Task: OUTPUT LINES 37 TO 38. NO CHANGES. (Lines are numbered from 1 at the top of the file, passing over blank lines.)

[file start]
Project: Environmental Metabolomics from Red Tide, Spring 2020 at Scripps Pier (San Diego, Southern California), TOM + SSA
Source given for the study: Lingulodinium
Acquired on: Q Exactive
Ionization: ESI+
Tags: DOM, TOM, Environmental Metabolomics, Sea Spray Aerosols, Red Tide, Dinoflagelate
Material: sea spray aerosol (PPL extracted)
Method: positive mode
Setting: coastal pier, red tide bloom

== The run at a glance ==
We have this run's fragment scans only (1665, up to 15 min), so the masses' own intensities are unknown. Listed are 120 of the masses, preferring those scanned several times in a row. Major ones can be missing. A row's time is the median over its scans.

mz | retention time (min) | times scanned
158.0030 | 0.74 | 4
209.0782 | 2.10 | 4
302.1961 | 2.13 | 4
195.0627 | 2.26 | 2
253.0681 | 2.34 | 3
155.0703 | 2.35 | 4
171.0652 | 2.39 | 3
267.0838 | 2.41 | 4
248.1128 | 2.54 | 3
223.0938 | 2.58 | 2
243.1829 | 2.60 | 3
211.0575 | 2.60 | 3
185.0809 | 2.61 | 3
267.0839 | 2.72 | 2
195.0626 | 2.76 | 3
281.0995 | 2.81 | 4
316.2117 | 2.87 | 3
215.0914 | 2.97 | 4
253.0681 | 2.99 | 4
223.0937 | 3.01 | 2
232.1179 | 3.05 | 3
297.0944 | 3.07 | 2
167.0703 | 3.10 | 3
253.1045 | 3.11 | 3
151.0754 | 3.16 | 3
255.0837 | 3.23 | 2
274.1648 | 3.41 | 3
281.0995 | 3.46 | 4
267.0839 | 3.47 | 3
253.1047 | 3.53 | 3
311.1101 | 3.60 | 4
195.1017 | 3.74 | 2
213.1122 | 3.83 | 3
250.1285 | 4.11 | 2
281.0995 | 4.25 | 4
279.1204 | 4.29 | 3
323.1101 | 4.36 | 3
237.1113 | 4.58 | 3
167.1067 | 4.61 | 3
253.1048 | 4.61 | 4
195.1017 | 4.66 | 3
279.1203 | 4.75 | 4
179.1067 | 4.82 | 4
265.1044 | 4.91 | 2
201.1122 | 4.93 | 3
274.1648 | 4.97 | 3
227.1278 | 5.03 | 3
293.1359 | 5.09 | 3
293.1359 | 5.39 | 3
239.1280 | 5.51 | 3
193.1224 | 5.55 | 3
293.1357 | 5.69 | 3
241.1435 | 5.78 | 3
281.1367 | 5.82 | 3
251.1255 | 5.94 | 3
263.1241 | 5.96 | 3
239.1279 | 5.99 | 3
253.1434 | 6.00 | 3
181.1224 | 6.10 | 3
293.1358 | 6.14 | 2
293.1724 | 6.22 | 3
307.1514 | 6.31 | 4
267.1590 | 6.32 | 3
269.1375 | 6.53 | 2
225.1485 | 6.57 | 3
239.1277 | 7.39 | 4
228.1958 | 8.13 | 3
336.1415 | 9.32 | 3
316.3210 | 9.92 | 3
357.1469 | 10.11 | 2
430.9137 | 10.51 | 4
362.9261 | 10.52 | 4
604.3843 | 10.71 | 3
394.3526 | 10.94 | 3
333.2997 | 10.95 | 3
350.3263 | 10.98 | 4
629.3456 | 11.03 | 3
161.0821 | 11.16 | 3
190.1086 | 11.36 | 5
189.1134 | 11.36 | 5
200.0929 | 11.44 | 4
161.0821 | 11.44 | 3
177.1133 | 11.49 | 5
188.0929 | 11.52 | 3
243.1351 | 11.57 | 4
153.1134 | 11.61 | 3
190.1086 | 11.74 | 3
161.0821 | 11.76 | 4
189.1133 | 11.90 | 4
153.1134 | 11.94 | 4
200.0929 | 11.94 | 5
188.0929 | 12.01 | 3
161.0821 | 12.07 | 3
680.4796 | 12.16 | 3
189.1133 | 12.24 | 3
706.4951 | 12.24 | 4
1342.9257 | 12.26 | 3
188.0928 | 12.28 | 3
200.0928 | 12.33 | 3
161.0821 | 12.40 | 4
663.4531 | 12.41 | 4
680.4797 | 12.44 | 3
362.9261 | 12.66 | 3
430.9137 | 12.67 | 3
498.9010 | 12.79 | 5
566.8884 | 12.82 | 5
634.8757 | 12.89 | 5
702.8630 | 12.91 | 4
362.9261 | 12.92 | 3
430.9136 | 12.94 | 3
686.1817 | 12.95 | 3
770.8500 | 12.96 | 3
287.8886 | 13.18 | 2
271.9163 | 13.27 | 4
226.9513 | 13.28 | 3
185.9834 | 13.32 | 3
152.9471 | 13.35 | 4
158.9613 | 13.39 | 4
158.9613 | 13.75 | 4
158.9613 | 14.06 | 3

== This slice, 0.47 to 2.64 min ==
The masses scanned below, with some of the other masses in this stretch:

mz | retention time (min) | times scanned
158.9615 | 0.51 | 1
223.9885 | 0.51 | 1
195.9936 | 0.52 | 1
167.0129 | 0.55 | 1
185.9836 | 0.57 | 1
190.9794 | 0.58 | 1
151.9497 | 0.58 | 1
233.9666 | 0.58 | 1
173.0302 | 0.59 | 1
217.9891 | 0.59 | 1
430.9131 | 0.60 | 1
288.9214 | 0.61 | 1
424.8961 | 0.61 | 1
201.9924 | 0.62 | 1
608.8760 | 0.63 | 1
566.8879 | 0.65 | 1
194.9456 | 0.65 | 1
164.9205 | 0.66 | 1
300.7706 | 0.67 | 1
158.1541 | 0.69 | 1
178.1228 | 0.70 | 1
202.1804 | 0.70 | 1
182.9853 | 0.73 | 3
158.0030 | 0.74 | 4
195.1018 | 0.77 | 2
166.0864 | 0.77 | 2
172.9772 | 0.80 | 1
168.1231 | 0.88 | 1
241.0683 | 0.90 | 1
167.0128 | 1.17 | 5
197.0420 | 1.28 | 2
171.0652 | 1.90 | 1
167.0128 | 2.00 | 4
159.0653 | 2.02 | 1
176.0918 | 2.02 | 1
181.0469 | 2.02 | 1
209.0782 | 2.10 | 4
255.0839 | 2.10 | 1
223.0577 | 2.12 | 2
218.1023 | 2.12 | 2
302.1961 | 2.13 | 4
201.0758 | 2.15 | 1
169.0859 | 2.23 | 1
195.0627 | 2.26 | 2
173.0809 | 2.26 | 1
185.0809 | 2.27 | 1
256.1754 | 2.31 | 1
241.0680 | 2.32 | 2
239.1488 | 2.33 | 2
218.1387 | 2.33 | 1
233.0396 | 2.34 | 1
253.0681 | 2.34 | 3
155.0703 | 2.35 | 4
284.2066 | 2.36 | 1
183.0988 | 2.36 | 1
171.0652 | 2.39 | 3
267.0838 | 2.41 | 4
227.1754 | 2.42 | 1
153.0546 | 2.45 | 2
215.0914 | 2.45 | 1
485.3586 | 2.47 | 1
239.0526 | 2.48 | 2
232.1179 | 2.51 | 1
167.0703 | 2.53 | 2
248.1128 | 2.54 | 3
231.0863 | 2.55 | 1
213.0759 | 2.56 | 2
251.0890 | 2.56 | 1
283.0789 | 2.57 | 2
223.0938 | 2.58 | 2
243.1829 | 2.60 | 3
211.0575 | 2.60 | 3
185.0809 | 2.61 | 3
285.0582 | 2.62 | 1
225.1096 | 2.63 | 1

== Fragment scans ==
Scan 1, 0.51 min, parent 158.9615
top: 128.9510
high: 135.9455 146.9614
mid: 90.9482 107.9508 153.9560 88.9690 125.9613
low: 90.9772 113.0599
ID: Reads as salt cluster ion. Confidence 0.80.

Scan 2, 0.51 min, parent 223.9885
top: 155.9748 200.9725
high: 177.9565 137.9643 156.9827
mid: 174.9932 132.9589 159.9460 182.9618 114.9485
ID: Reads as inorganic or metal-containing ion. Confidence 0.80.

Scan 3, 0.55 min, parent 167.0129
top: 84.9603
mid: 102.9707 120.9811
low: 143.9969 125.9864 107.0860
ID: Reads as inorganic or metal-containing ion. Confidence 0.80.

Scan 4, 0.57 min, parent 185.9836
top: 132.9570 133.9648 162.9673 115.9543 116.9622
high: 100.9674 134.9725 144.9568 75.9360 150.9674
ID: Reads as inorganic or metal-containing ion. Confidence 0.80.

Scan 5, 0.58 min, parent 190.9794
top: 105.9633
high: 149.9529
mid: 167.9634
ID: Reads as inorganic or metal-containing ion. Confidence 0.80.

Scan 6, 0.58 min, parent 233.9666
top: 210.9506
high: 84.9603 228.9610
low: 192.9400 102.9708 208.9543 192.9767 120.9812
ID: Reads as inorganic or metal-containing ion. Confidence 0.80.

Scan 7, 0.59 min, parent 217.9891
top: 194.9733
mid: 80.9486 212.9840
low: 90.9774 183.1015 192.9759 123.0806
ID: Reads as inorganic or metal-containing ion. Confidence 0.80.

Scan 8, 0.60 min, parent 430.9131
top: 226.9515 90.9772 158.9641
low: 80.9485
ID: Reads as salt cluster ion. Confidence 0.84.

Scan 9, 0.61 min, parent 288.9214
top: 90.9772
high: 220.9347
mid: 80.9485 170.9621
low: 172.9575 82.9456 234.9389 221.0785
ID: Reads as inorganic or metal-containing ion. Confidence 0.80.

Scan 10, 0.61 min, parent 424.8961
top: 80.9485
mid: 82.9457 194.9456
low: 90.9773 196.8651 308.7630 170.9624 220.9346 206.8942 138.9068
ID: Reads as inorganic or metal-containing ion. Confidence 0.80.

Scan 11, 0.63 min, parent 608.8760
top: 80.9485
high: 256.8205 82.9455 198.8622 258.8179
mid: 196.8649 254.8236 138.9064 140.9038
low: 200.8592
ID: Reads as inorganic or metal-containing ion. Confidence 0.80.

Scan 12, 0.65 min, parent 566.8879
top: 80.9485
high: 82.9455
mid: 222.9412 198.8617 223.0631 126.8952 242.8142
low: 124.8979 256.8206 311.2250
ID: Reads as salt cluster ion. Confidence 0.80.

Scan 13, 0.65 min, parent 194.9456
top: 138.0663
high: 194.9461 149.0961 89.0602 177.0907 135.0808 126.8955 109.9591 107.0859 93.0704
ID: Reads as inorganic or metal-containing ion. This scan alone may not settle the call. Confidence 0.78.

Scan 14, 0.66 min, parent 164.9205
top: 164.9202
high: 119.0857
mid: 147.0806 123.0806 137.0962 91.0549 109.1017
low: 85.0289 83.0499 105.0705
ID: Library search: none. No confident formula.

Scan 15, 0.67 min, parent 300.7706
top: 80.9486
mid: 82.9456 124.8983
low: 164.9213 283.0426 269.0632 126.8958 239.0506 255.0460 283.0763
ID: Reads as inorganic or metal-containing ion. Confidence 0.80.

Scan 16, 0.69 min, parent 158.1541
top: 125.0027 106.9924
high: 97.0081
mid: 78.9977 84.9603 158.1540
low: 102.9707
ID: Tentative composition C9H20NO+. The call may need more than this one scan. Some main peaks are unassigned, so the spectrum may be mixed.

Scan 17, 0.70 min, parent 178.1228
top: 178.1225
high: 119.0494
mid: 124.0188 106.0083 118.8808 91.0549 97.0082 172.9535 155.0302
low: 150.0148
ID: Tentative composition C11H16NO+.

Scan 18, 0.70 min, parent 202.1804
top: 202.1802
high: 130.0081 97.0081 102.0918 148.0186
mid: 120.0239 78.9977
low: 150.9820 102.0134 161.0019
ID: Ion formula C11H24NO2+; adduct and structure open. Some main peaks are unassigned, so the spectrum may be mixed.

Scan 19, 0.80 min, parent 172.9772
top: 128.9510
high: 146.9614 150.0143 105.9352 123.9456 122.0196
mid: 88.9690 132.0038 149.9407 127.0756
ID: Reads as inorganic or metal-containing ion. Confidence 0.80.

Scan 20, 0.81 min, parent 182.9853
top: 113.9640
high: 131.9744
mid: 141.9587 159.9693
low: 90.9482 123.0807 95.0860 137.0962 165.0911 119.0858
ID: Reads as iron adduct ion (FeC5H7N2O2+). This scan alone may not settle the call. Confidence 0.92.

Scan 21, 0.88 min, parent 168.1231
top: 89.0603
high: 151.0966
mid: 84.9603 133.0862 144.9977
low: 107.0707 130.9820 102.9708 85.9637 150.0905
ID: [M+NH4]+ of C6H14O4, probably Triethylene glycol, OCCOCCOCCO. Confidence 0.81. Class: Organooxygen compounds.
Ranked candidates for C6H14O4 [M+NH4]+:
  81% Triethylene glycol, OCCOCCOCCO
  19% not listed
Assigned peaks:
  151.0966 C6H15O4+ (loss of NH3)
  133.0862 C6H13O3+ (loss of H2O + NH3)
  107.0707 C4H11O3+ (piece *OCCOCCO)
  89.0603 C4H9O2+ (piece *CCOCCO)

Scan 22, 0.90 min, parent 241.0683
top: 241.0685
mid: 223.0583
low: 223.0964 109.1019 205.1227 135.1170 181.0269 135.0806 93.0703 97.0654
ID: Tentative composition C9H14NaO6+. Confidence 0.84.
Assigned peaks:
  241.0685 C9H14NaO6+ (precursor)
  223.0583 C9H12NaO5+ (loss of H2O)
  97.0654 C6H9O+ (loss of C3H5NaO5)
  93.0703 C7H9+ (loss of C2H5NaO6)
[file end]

255.0837 | 3.23 | 2
274.1648 | 3.41 | 3